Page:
US Navy receives final motor generators for EMALS

10 January 2012 (Last Updated January 10th, 2012 04:30)

The US Naval Air Systems Command has received the final four motor generators from General Atomics (GA) for the electromagnetic aircraft launch system (EMALS), for installation in the new aircraft carrier USS Gerald R Ford (CVN 78).

The US Naval Air Systems Command has received the final four motor generators from General Atomics (GA) for the electromagnetic aircraft launch system (EMALS), for installation in the new aircraft carrier USS Gerald R Ford (CVN 78).

The deliveries follow a previously awarded fixed-price, schedule-incentive contract in June 2009 to provide the EMALS and advanced arresting gear (AAG) system for CVN 78. EMALS is more efficient, smaller, lighter and easier to control than steam-powered catapults and will replace the conventional steam catapults and hydraulic arresting gear onboard the CVN 78.

The system's technology allows smooth acceleration at high and low speeds, increasing the carrier's ability to launch both lightweight unmanned aircraft and heavy strike fighters in support of the war-fighter.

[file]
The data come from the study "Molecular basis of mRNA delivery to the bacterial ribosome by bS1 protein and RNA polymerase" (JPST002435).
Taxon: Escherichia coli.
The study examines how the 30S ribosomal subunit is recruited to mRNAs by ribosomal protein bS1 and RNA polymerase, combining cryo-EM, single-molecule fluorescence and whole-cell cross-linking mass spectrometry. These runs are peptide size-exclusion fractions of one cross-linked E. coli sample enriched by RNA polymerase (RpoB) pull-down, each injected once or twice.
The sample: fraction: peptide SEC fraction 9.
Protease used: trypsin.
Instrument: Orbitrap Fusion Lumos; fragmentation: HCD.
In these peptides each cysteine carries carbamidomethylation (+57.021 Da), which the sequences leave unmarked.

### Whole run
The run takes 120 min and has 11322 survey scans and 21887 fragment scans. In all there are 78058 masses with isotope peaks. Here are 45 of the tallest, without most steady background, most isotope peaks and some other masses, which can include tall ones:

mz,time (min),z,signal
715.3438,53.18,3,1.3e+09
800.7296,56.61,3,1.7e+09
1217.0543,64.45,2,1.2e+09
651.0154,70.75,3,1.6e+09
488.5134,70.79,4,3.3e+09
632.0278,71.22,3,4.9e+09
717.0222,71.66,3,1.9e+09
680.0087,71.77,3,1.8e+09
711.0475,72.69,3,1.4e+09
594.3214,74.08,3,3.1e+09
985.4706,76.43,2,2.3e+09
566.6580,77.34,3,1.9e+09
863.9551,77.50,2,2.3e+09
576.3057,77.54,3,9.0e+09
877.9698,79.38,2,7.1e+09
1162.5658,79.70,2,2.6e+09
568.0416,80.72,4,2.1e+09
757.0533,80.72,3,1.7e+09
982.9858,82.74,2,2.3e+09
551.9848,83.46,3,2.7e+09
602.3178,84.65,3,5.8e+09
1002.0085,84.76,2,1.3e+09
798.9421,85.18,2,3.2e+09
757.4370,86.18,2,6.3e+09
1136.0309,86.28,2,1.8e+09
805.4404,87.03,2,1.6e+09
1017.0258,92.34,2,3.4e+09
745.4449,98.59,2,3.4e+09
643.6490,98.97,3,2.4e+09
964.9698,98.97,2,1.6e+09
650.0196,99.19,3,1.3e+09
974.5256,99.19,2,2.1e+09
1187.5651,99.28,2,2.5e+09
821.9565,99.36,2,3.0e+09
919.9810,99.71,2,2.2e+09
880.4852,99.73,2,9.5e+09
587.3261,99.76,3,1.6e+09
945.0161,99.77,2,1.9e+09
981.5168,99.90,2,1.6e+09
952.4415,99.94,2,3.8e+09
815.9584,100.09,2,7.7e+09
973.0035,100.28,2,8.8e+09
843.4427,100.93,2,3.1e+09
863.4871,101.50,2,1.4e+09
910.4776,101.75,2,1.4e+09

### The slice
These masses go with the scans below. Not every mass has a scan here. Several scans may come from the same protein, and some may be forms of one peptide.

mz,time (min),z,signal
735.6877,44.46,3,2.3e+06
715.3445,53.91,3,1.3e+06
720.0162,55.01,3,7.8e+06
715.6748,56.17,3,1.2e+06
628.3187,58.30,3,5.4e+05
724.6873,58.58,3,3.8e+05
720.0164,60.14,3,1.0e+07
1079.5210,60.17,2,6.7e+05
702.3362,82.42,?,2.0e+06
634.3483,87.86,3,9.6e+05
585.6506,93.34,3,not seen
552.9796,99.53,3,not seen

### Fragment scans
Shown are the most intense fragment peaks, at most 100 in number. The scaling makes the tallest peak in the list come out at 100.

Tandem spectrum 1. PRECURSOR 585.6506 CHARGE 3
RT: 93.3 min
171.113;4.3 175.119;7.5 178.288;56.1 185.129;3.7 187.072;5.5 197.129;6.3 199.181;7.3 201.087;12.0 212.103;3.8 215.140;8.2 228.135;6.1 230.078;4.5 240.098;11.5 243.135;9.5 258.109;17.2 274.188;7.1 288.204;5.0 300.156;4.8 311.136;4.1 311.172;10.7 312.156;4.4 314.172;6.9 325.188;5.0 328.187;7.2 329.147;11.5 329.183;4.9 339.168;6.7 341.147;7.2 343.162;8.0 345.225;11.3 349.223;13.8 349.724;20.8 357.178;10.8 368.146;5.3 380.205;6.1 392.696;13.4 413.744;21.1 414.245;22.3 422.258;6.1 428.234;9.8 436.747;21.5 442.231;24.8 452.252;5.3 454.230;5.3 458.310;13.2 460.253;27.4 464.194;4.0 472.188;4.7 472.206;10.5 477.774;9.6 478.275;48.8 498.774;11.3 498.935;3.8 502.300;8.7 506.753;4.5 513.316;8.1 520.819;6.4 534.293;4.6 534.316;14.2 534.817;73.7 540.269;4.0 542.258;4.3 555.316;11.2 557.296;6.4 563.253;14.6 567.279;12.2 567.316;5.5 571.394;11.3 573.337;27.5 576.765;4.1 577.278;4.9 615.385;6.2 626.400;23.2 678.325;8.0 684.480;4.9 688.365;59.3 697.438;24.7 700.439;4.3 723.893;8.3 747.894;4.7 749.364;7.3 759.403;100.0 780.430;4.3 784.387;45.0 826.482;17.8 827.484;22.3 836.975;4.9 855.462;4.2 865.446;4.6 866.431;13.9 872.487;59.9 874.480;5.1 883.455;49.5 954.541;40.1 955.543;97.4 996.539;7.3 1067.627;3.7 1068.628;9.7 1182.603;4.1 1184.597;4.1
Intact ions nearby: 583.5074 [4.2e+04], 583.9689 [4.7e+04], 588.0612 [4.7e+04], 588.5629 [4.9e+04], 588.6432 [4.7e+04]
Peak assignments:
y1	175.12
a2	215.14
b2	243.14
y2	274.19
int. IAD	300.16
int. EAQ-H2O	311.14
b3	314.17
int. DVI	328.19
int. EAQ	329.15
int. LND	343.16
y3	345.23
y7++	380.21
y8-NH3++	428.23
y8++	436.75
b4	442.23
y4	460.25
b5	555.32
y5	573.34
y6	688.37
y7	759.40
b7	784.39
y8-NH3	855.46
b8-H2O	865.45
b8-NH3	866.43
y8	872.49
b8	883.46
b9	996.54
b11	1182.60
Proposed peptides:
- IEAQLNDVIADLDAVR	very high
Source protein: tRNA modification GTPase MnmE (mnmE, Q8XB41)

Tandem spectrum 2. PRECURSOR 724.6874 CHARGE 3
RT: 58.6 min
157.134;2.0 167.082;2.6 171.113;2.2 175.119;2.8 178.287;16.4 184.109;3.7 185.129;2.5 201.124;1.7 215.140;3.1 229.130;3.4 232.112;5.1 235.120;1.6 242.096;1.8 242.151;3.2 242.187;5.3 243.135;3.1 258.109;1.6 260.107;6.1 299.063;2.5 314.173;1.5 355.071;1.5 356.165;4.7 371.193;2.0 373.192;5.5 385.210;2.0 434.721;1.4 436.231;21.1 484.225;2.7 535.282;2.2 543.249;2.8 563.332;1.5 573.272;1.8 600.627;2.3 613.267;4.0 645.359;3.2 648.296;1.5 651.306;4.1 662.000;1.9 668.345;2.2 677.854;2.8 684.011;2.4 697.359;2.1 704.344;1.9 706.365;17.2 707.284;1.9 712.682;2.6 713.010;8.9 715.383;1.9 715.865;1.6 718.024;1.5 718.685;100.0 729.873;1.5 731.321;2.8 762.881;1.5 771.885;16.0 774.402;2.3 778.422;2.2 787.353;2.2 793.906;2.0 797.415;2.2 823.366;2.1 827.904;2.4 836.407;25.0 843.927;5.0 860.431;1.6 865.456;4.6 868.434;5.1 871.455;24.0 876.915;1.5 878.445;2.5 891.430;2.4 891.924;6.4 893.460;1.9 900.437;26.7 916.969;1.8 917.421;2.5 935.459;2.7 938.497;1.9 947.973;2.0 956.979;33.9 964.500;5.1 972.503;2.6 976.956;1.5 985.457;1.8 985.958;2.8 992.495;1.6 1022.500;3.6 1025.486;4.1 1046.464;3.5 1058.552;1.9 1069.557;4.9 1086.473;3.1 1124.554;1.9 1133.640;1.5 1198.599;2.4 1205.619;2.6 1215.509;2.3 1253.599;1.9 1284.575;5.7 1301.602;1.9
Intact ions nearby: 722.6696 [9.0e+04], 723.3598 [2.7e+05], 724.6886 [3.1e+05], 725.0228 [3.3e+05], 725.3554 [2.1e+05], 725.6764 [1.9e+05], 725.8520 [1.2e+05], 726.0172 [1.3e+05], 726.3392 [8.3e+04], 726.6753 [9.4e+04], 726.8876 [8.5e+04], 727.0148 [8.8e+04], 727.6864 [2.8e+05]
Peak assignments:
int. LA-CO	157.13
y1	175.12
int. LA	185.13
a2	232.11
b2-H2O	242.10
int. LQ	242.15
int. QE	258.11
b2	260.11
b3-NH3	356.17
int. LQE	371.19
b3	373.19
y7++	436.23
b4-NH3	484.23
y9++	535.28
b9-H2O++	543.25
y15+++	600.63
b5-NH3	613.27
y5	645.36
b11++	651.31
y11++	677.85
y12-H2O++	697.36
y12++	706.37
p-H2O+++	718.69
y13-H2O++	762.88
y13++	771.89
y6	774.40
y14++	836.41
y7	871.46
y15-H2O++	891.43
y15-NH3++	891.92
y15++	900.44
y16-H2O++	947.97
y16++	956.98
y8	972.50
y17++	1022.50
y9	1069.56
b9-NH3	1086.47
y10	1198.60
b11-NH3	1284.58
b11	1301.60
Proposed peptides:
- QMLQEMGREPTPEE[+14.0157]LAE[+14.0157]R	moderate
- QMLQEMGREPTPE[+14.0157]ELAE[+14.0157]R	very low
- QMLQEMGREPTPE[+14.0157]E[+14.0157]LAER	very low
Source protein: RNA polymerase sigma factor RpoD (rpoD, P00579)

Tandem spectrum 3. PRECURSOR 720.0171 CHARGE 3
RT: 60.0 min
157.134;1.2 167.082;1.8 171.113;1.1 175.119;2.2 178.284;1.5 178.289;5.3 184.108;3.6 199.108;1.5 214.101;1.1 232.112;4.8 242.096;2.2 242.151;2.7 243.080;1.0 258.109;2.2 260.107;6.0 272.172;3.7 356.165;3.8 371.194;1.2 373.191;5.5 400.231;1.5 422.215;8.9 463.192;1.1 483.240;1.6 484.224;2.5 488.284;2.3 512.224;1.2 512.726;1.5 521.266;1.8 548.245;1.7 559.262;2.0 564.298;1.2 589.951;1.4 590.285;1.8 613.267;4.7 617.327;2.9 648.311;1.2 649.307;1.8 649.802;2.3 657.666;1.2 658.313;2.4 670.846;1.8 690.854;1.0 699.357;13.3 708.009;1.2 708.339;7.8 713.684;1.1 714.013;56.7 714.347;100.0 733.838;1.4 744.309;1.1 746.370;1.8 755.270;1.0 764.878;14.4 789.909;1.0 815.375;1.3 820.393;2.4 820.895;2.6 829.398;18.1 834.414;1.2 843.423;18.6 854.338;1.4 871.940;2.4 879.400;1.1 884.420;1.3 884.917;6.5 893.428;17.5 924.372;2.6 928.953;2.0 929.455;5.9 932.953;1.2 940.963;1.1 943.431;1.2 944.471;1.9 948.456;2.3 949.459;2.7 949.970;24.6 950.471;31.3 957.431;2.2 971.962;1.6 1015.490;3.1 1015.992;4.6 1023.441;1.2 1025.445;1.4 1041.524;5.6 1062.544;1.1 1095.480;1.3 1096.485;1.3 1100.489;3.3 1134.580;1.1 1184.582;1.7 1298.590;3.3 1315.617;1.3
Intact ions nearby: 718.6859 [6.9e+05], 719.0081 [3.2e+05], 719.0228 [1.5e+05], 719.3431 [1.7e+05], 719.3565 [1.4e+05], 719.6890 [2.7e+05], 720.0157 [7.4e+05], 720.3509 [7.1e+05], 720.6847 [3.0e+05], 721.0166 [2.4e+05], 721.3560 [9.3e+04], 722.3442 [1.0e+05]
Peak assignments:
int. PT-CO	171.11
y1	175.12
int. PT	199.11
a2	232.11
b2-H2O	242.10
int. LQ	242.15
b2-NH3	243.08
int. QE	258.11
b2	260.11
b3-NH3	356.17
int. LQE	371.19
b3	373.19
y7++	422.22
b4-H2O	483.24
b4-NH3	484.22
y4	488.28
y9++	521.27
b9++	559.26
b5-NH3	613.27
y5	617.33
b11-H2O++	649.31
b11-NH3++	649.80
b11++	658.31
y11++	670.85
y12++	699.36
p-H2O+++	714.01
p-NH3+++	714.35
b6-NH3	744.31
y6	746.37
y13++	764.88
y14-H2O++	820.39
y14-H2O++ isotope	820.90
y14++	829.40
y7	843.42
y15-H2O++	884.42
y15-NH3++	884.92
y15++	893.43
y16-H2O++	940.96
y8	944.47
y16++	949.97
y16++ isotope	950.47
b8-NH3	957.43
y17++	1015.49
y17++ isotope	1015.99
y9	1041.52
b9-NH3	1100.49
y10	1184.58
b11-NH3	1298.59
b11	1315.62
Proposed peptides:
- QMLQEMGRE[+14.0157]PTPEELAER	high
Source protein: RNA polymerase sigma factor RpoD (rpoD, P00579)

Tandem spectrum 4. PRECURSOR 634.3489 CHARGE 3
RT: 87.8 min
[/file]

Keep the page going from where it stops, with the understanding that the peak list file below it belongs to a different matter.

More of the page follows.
The Ford-class carriers will have EMALS electric aircraft launch capability, which will allow the aircraft to gradually increase take-off speed and thus reduce stress. More than 8,400 hardware items are involved in EMALS and AAG for the CVN 78 shipset; the first set of items was delivered in May 2011.

The USS Gerald R Ford is the first CVN 78-class aircraft carrier and will become the US Navy's newest class of carrier, succeeding the Nimitz-class, and is scheduled for delivery in 2015. It has a full-load displacement capacity of around 101,600t, can carry more than 75 aircraft and cruises at a top speed in excess of 30 knots.

The Ford-class carriers are equipped with advanced weapons handling systems, new nuclear power plants, increased electrical power generation capacity and are designed to support crisis response and humanitarian relief, as well as provide early decisive striking power during major combat operations.